© Max Kim Bee
Best for Unspoiled Nature
The least populated and least developed of the U.S. Virgin Islands sits just east of St. Thomas (a 20- to 45-minute ferry ride away). Two-thirds of St. John is protected from development as part of the Virgin Islands National Park—the legacy of Laurance Rockefeller, who donated the first 5,000 acres to the federal government in 1956.
If you stay at the Westin St. John Resort & Villas (888/627-7206 or 340/693-8000; westinresortstjohn.com; doubles from $759) or Caneel Bay (340/776-6111; caneelbay.com; doubles from $550), it’s easy to get to the main town of Cruz Bay by taxi—roughly a five-minute ride from either resort. Consider, however, renting a car for at least one day to explore the rest of the island—and remember to drive on the left.
Worth the Splurge
Another of Rockefeller’s legacies is Caneel Bay. One of the first-ever eco-resorts, its low-lying buildings were designed in 1956 to blend in to the surrounding environment; to this day wild donkeys share the grounds with guests. The resort also has seven beaches, five restaurants, and the Self Centre, for meditation and yoga.
The Maho Bay Camps (800/392-9004; maho.org; doubles from $135) is a no-frills eco-resort—which means no pool, shared bathrooms with low-flush toilets, and 114 non-air-conditioned tents. That said, there is a charming tree house–like appeal, thanks to the wooden boardwalks and staircases leading up from Maho Bay to the tents. And the price is right.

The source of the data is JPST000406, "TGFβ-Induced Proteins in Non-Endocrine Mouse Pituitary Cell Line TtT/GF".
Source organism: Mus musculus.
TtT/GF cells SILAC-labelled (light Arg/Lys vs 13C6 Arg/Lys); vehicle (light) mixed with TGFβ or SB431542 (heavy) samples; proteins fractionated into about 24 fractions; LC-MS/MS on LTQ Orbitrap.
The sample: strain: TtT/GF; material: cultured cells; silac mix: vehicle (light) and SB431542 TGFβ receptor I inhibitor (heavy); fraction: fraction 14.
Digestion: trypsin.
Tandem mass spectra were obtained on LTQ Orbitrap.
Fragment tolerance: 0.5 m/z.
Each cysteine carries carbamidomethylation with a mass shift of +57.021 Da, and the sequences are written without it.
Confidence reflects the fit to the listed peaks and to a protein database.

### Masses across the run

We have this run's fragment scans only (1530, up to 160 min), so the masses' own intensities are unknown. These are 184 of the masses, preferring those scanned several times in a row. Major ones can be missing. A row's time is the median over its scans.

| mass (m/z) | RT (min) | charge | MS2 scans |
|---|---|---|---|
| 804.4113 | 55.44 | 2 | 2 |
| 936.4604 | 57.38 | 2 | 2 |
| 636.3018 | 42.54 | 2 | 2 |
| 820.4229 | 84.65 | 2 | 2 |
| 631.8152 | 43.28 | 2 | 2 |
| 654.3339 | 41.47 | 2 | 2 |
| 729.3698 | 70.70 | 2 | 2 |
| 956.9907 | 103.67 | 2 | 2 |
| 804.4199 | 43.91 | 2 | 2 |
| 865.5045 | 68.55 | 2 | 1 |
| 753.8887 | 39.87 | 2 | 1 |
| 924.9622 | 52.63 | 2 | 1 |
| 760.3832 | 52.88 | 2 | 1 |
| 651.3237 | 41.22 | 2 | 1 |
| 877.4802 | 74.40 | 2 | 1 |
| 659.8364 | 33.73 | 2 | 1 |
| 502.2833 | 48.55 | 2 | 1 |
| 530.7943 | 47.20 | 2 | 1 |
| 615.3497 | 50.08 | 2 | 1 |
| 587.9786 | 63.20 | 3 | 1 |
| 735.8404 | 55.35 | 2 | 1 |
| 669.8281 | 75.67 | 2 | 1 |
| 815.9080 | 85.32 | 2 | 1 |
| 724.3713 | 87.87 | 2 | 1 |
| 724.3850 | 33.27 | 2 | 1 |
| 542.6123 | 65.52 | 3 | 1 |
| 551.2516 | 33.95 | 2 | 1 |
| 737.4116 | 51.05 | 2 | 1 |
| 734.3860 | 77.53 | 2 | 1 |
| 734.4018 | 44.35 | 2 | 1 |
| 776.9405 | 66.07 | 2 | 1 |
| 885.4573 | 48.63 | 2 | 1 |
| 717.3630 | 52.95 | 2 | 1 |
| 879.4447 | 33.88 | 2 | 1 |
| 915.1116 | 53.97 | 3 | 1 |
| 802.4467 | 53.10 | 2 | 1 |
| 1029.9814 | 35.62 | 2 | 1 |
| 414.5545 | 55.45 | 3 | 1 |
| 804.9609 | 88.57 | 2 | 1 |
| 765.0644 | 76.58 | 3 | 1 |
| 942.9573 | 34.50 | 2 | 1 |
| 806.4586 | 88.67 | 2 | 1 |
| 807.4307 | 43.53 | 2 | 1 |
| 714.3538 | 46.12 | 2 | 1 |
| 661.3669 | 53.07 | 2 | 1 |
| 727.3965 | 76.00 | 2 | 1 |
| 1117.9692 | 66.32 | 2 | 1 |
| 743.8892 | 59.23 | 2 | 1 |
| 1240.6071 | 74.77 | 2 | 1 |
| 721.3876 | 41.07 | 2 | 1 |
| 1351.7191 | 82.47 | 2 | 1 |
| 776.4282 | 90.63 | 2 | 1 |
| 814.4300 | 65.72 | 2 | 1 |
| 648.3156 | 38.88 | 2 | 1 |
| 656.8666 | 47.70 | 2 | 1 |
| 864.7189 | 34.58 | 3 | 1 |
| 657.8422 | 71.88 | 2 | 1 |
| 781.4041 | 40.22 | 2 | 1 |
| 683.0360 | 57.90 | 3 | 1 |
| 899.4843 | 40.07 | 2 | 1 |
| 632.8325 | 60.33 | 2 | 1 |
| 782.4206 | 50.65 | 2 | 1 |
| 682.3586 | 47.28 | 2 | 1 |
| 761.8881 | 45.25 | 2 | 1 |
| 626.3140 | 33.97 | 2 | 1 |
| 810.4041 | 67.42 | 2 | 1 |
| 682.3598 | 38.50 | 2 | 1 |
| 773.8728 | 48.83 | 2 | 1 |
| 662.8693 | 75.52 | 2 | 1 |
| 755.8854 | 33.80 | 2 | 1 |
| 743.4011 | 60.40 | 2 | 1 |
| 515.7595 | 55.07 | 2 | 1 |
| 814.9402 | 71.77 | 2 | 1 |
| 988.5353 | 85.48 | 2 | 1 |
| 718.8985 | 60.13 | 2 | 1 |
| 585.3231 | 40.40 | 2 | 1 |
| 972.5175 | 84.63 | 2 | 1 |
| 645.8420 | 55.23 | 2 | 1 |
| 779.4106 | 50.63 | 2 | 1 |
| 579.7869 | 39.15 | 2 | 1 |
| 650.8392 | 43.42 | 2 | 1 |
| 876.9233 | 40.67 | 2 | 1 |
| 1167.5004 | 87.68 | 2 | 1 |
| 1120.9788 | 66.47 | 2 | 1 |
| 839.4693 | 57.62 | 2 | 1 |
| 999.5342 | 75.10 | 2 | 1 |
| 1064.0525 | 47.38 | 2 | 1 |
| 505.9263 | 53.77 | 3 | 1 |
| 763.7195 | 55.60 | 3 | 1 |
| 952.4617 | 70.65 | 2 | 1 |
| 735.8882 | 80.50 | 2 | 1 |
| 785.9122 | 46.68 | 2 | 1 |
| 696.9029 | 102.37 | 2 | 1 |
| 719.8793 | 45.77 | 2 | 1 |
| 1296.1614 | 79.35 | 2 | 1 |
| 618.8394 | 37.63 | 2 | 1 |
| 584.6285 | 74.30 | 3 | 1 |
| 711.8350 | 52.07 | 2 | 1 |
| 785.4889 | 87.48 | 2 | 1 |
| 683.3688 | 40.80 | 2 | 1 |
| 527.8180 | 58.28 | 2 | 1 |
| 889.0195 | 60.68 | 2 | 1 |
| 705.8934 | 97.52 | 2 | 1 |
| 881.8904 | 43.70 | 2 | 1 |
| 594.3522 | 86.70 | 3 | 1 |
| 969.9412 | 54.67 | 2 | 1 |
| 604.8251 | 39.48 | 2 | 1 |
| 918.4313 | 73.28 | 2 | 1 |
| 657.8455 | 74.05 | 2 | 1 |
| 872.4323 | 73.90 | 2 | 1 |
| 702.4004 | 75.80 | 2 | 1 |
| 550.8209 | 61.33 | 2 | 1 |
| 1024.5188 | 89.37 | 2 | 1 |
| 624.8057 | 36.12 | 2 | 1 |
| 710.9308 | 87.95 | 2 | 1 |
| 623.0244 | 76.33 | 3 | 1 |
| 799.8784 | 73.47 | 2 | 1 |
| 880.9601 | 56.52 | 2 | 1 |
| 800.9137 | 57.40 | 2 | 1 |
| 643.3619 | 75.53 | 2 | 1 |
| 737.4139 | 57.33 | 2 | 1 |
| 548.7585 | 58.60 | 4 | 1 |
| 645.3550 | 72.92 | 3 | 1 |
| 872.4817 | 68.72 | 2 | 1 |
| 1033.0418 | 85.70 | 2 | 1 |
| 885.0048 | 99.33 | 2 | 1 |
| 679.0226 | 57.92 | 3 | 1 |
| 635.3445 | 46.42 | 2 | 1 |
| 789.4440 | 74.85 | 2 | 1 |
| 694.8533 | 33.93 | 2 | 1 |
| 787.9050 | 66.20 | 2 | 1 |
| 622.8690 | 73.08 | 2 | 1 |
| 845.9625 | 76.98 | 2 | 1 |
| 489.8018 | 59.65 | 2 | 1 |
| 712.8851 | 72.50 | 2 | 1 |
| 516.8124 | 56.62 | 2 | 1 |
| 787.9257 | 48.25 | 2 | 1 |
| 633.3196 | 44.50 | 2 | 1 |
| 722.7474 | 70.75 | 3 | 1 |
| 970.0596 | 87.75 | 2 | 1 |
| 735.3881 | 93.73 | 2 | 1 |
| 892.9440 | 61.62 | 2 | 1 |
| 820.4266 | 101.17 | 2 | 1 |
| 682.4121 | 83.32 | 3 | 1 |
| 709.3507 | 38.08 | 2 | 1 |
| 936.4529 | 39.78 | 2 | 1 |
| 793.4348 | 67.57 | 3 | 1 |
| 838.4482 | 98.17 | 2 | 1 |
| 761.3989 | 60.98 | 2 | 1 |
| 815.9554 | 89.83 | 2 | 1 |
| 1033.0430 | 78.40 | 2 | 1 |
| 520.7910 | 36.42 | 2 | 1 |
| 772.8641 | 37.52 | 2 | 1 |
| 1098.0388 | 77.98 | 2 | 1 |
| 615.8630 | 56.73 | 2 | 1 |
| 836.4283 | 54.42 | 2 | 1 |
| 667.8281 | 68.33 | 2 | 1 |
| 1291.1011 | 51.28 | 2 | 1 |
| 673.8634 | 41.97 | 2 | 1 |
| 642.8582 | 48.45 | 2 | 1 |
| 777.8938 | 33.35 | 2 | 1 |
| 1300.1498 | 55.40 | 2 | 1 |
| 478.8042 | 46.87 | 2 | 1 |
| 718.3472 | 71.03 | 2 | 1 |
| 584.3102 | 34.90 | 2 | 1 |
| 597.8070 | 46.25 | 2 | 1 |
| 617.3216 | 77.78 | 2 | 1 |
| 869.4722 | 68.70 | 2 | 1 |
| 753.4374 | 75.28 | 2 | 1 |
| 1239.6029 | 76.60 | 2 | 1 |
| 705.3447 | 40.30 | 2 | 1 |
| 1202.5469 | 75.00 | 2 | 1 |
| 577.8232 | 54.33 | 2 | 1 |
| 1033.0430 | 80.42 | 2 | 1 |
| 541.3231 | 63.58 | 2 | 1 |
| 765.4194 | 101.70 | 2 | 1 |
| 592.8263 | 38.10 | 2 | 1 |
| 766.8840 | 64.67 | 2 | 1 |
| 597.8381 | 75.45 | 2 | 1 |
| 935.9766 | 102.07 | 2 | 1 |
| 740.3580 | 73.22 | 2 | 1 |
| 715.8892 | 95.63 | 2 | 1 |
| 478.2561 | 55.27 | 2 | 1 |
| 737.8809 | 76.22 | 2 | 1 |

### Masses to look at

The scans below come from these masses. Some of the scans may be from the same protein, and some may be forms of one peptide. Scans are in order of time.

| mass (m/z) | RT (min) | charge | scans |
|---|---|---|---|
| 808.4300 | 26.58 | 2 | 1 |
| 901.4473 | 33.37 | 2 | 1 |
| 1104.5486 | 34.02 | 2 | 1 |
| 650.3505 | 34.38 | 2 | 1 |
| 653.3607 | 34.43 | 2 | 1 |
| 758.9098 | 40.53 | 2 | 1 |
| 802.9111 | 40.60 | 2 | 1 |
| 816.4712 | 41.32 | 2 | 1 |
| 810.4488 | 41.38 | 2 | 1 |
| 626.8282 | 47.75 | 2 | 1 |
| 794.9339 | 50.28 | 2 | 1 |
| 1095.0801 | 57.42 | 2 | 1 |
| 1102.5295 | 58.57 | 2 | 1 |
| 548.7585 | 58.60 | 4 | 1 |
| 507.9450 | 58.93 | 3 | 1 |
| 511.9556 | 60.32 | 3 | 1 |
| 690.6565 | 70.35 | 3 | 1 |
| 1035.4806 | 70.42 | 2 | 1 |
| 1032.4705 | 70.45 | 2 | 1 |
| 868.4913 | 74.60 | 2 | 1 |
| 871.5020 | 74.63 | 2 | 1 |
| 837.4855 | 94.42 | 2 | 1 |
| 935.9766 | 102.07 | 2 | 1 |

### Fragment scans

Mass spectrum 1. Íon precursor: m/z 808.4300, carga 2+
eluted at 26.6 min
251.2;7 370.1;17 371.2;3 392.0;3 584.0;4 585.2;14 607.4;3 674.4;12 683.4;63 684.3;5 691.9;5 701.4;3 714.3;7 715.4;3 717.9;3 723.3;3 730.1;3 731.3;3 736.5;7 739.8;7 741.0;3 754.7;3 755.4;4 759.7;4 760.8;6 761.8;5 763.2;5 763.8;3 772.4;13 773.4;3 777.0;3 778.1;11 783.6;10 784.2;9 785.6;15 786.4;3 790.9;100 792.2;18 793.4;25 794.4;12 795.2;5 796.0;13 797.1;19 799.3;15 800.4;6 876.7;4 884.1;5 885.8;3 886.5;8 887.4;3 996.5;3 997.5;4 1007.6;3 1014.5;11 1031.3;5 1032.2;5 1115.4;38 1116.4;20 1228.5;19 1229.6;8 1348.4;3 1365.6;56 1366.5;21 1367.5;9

Because Honeymoon Beach can only be reached by hiking from Caneel Bay or Cruz Bay, it’s rarely crowded. (Word of advice: Trunk Bay, on the other hand, is very popular, but first-time visitors shouldn’t miss the snorkeling trail managed by the National Park Service, with plaques on the ocean floor identifying different types of coral and fish.)
While the food at the Pan-Asian Asolare (6A Caneel Hill, Cruz Bay; 340/779-4747; dinner for two $135) is good—dumplings, noodles, seared and grilled fish dishes—the main draw is the hilltop view of Cruz Bay, especially stunning as the sun sets over St. Thomas.
Residents love Woody’s Seafood Saloon (Cruz Bay; 340/779-4625; dinner for two $17), good for conch fritters and cold beer. There are often more patrons than can fit into the small space, so you can opt to take your drinks to the tables outside.